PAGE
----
Path Tracing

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Path Tracing is a rendering algorithm similar to ray tracing in that rays are cast from a virtual camera and traced through a virtual scene. The rays are distributed randomly from within each source pixel and at each intersection with an object in the scene a new reflection ray is picked at random. Each ray eventually exits the scene or is killed of. When a ray has finished boucing about in the scene a sample value is calculated from the materials the ray bounced against. The sample value is added back to the average for the source pixel.

The random components in path tracing cause the rendered image to appear noisy. The noise decreases over time as more and more samples are calculated.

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Render Quality & Samples Per Pixel

The defining factor for render quality is the number of samples per pixel (SPP).

A simple way to understand SSP is to imagine a camera in a dark room taking a long exposure shot. In the room there is laser that shines white light. The laser quickly switches on and off, while also rotating wildly so that each time it is switched on it points in a random direction. Each laser light burst is one sample, if enough of them are seen by the camera during the exposure you will get a nicely lit photo, assuming that all samples were uniformly distributed.

The higher SPP you have in a rendered image, the lower the noise, or graininess, will be noticeable. However after a certain point, there will be diminishing returns. The difference in image quality between, for example, 20,000 SSP and 21,000 SSP will not be as noticeable as between 1,000 SSP and 2,000 SSP.

Sunlight does not require high SSP to give a nice image. Outdoor scenes can be rendered with relatively low SPP if sunlight is enabled. Emitters (torches, lava, glowstone, pumpkins, etc.) require a lot of SSP to reduce the noise, so indoor scenes and similar scenes in low-light environments take a much higher SPP number to look good.

An indoor scene rendered with increasing SPP. The white numbers show SPP:

Cornell-spp-comparison.png

An outdoor scene with sunlight and emitters:

Day-light-spp-comparison.png

An outdoor scene with sunlight and disabled emitters:

Day-spp-comparison.png

Render Time

There is no definite answer to how long it will take to render a scene. The general guideline is that the longer you render an image, the better it will become. Take into account the diminishing returns explained above.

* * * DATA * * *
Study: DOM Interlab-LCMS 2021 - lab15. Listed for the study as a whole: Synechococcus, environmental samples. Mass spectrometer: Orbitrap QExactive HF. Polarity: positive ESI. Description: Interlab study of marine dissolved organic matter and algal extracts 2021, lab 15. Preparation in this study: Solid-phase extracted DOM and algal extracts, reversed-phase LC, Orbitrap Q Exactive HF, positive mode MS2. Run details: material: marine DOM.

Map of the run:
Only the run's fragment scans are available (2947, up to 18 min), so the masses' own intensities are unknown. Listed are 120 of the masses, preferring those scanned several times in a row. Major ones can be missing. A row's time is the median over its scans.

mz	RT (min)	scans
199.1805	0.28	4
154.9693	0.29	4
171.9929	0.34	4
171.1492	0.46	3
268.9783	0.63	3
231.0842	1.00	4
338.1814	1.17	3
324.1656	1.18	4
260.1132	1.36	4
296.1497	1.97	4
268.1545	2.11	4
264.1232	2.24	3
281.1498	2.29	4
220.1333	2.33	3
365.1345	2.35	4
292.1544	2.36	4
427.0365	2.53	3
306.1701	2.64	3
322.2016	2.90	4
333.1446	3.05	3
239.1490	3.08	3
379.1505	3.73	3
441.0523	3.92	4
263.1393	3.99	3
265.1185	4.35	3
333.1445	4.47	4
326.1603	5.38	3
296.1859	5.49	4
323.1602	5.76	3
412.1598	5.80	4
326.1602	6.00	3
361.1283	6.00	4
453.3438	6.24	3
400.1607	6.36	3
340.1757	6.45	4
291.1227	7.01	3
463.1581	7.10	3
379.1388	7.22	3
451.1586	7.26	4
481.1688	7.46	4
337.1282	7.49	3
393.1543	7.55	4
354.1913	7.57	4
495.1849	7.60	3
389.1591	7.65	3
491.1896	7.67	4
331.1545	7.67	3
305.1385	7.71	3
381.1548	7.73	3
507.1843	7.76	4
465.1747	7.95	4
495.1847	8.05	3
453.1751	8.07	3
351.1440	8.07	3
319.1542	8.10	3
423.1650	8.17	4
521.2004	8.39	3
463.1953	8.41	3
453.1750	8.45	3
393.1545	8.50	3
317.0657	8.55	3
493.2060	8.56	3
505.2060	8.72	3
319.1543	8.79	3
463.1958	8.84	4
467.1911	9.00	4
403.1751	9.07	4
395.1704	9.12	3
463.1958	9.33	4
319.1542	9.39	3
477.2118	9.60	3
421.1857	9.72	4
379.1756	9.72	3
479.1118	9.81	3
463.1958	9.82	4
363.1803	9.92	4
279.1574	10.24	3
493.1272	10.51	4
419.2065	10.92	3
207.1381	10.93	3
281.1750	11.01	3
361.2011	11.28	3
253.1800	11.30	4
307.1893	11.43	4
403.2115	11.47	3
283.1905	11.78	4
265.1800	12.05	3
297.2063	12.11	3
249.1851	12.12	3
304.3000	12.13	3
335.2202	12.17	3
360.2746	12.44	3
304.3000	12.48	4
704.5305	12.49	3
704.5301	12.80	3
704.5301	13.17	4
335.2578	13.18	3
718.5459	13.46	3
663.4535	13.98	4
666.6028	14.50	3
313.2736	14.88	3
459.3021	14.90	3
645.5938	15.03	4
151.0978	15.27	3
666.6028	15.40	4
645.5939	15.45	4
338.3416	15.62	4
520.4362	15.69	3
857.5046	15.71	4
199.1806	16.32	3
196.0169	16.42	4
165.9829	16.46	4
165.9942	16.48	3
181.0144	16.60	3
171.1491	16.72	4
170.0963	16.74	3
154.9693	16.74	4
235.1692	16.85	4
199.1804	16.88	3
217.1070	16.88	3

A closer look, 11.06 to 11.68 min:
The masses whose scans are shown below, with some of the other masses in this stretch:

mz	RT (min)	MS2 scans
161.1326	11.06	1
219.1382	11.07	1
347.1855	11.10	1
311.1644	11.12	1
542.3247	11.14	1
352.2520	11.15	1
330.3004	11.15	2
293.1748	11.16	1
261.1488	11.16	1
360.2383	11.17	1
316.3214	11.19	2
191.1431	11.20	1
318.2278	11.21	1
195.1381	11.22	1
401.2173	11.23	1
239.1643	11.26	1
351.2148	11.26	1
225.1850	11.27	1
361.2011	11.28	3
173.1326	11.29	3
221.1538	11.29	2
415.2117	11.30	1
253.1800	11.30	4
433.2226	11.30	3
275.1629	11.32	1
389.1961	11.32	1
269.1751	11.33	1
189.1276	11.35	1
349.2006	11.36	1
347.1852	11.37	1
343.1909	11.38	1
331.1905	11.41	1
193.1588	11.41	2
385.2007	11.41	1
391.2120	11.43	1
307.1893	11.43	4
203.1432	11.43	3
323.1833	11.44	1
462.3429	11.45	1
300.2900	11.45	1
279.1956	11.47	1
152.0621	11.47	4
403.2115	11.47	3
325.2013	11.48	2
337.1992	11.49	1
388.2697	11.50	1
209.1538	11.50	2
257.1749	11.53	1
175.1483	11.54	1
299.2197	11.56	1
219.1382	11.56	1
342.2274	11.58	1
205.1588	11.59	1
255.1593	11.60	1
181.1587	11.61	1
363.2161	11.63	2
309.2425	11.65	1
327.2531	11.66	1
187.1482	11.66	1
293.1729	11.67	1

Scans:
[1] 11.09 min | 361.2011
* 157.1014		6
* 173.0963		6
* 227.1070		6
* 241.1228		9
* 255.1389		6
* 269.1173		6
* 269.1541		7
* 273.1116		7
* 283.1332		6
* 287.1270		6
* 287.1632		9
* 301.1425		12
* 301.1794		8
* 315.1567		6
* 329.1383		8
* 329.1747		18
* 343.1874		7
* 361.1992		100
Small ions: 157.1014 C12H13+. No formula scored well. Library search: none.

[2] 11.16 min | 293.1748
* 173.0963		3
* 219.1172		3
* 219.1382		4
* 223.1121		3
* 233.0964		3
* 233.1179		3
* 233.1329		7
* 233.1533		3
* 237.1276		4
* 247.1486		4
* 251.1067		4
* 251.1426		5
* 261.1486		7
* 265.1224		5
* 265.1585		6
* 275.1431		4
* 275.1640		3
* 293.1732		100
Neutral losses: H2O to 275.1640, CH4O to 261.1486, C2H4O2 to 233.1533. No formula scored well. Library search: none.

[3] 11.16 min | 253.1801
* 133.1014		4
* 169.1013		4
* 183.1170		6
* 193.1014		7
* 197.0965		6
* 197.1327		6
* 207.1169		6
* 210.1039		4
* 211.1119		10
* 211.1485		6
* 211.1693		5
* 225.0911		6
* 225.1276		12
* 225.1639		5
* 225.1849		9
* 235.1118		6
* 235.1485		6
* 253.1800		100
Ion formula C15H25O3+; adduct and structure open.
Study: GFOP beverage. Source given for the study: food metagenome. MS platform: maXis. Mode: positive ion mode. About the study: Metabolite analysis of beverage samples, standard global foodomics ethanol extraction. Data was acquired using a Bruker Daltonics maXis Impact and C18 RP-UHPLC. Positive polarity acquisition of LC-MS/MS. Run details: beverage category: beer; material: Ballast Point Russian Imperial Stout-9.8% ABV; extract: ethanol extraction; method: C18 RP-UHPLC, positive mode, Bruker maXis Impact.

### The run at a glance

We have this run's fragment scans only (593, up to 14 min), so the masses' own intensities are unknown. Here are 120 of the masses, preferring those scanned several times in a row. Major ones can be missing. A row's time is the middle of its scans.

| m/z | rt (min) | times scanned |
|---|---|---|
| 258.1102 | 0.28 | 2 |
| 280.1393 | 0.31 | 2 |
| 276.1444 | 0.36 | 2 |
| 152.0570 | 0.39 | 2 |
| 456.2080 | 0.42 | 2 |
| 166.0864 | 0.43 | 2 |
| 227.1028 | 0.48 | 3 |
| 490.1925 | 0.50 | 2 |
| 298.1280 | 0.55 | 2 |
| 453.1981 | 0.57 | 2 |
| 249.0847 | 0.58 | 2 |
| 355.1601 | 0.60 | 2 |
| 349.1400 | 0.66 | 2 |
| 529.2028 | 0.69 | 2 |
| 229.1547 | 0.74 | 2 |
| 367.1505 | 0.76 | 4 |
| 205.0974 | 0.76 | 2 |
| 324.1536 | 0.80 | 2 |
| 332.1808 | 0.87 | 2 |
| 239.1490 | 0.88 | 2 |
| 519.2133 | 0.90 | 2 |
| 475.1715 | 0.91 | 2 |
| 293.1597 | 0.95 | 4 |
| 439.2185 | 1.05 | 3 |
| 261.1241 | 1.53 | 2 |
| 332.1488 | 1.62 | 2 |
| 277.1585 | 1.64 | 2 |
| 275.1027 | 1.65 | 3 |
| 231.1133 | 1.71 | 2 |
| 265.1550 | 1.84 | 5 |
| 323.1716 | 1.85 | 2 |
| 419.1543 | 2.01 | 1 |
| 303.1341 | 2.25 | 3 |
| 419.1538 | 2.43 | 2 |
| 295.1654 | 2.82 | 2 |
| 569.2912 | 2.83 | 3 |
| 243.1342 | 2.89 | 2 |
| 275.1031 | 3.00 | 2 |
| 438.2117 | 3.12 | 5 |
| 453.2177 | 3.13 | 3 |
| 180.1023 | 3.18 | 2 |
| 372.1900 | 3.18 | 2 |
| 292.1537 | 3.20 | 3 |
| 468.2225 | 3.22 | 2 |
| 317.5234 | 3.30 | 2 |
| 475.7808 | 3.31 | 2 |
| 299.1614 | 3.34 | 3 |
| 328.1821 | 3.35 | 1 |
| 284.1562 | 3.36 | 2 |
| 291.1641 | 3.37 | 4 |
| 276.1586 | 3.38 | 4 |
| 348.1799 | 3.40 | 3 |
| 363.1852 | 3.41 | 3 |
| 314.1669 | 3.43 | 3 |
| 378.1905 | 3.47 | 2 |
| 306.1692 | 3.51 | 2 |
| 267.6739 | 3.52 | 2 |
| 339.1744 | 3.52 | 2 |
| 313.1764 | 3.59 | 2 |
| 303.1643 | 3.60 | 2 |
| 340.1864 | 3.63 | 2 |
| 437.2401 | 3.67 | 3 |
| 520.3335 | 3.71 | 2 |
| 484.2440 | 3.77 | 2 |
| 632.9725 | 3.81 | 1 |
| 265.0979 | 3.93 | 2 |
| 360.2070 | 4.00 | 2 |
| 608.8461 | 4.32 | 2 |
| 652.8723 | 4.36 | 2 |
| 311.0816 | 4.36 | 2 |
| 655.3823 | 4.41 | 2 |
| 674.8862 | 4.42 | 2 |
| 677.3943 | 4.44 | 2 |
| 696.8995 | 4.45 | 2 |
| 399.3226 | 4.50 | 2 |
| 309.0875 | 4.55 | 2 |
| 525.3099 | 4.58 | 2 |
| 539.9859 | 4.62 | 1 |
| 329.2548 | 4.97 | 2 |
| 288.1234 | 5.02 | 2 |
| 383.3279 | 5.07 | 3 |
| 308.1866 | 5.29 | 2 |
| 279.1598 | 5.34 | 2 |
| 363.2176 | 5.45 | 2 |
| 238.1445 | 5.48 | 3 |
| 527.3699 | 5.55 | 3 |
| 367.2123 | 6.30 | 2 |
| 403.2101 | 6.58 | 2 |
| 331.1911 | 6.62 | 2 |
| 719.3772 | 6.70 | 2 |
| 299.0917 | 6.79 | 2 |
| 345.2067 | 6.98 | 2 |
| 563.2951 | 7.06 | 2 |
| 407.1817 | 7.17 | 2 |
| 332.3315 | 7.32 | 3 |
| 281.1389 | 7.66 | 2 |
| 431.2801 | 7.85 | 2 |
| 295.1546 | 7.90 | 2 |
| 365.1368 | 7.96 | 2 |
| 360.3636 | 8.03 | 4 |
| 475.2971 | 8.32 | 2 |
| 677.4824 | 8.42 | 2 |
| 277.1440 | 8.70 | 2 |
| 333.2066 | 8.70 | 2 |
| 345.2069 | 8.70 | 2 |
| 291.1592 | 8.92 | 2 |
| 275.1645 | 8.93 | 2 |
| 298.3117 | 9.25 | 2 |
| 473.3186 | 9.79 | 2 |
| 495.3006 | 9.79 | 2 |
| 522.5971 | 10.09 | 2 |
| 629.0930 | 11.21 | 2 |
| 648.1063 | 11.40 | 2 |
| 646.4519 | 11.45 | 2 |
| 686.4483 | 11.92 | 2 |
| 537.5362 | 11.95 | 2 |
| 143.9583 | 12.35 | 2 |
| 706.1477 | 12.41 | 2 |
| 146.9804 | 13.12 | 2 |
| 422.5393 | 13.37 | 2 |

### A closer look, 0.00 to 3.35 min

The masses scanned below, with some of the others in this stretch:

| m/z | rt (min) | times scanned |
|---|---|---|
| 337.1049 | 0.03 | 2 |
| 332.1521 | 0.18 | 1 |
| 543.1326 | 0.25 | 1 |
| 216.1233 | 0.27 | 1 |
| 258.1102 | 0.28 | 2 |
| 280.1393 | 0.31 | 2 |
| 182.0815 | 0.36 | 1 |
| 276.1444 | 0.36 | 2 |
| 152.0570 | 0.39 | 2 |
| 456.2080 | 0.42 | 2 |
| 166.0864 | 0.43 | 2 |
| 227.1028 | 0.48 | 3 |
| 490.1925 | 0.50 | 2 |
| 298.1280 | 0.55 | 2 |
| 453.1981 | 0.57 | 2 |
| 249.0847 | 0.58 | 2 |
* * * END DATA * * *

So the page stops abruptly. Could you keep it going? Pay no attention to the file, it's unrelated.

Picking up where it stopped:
The time required to render a nice looking image depends on how well-lit the scene is, how many samples per second the renderer can produce, how powerful your CPU is, and how large the canvas is (in pixels).

Scaling the canvas has an effect on render time proportional to the pixel area of the canvas. An image of 800 by 800 pixels will take four times as long time to achieve the same quality as an image of 400 by 400 pixels since the total number of pixels has quadrupled. So, if your renders are taking too long, you can try to reduce the canvas size for quicker results.

SPP calculator

There is a handy online calculator available that will show you an estimate of how long time it takes to reach a required SPP value here: SPP Calculator

Noise from torches

Small but bright light sources, such as torches, add a lot of noise to a scene. It takes especially long time to render a scene that is lit mainly by a few torches. This is an unfortunate and unavoidable disadvantage of the Path Tracing rendering method.

Spp-demo.gif

The reason for this effect is based on the low probability for each sampled light path to include the torches, versus the high luminance of the object. The final render takes the average of all sampled values, but the average can be "too high" for a long time because of the high luminance. The average will decrease over time, but for a while there may be one pixel that has been lit by a particular light source in a neighborhood of several pixels that will stand out sharply against the others that have not yet been lit by the same source, hence the bright dots seen above at low sample counts.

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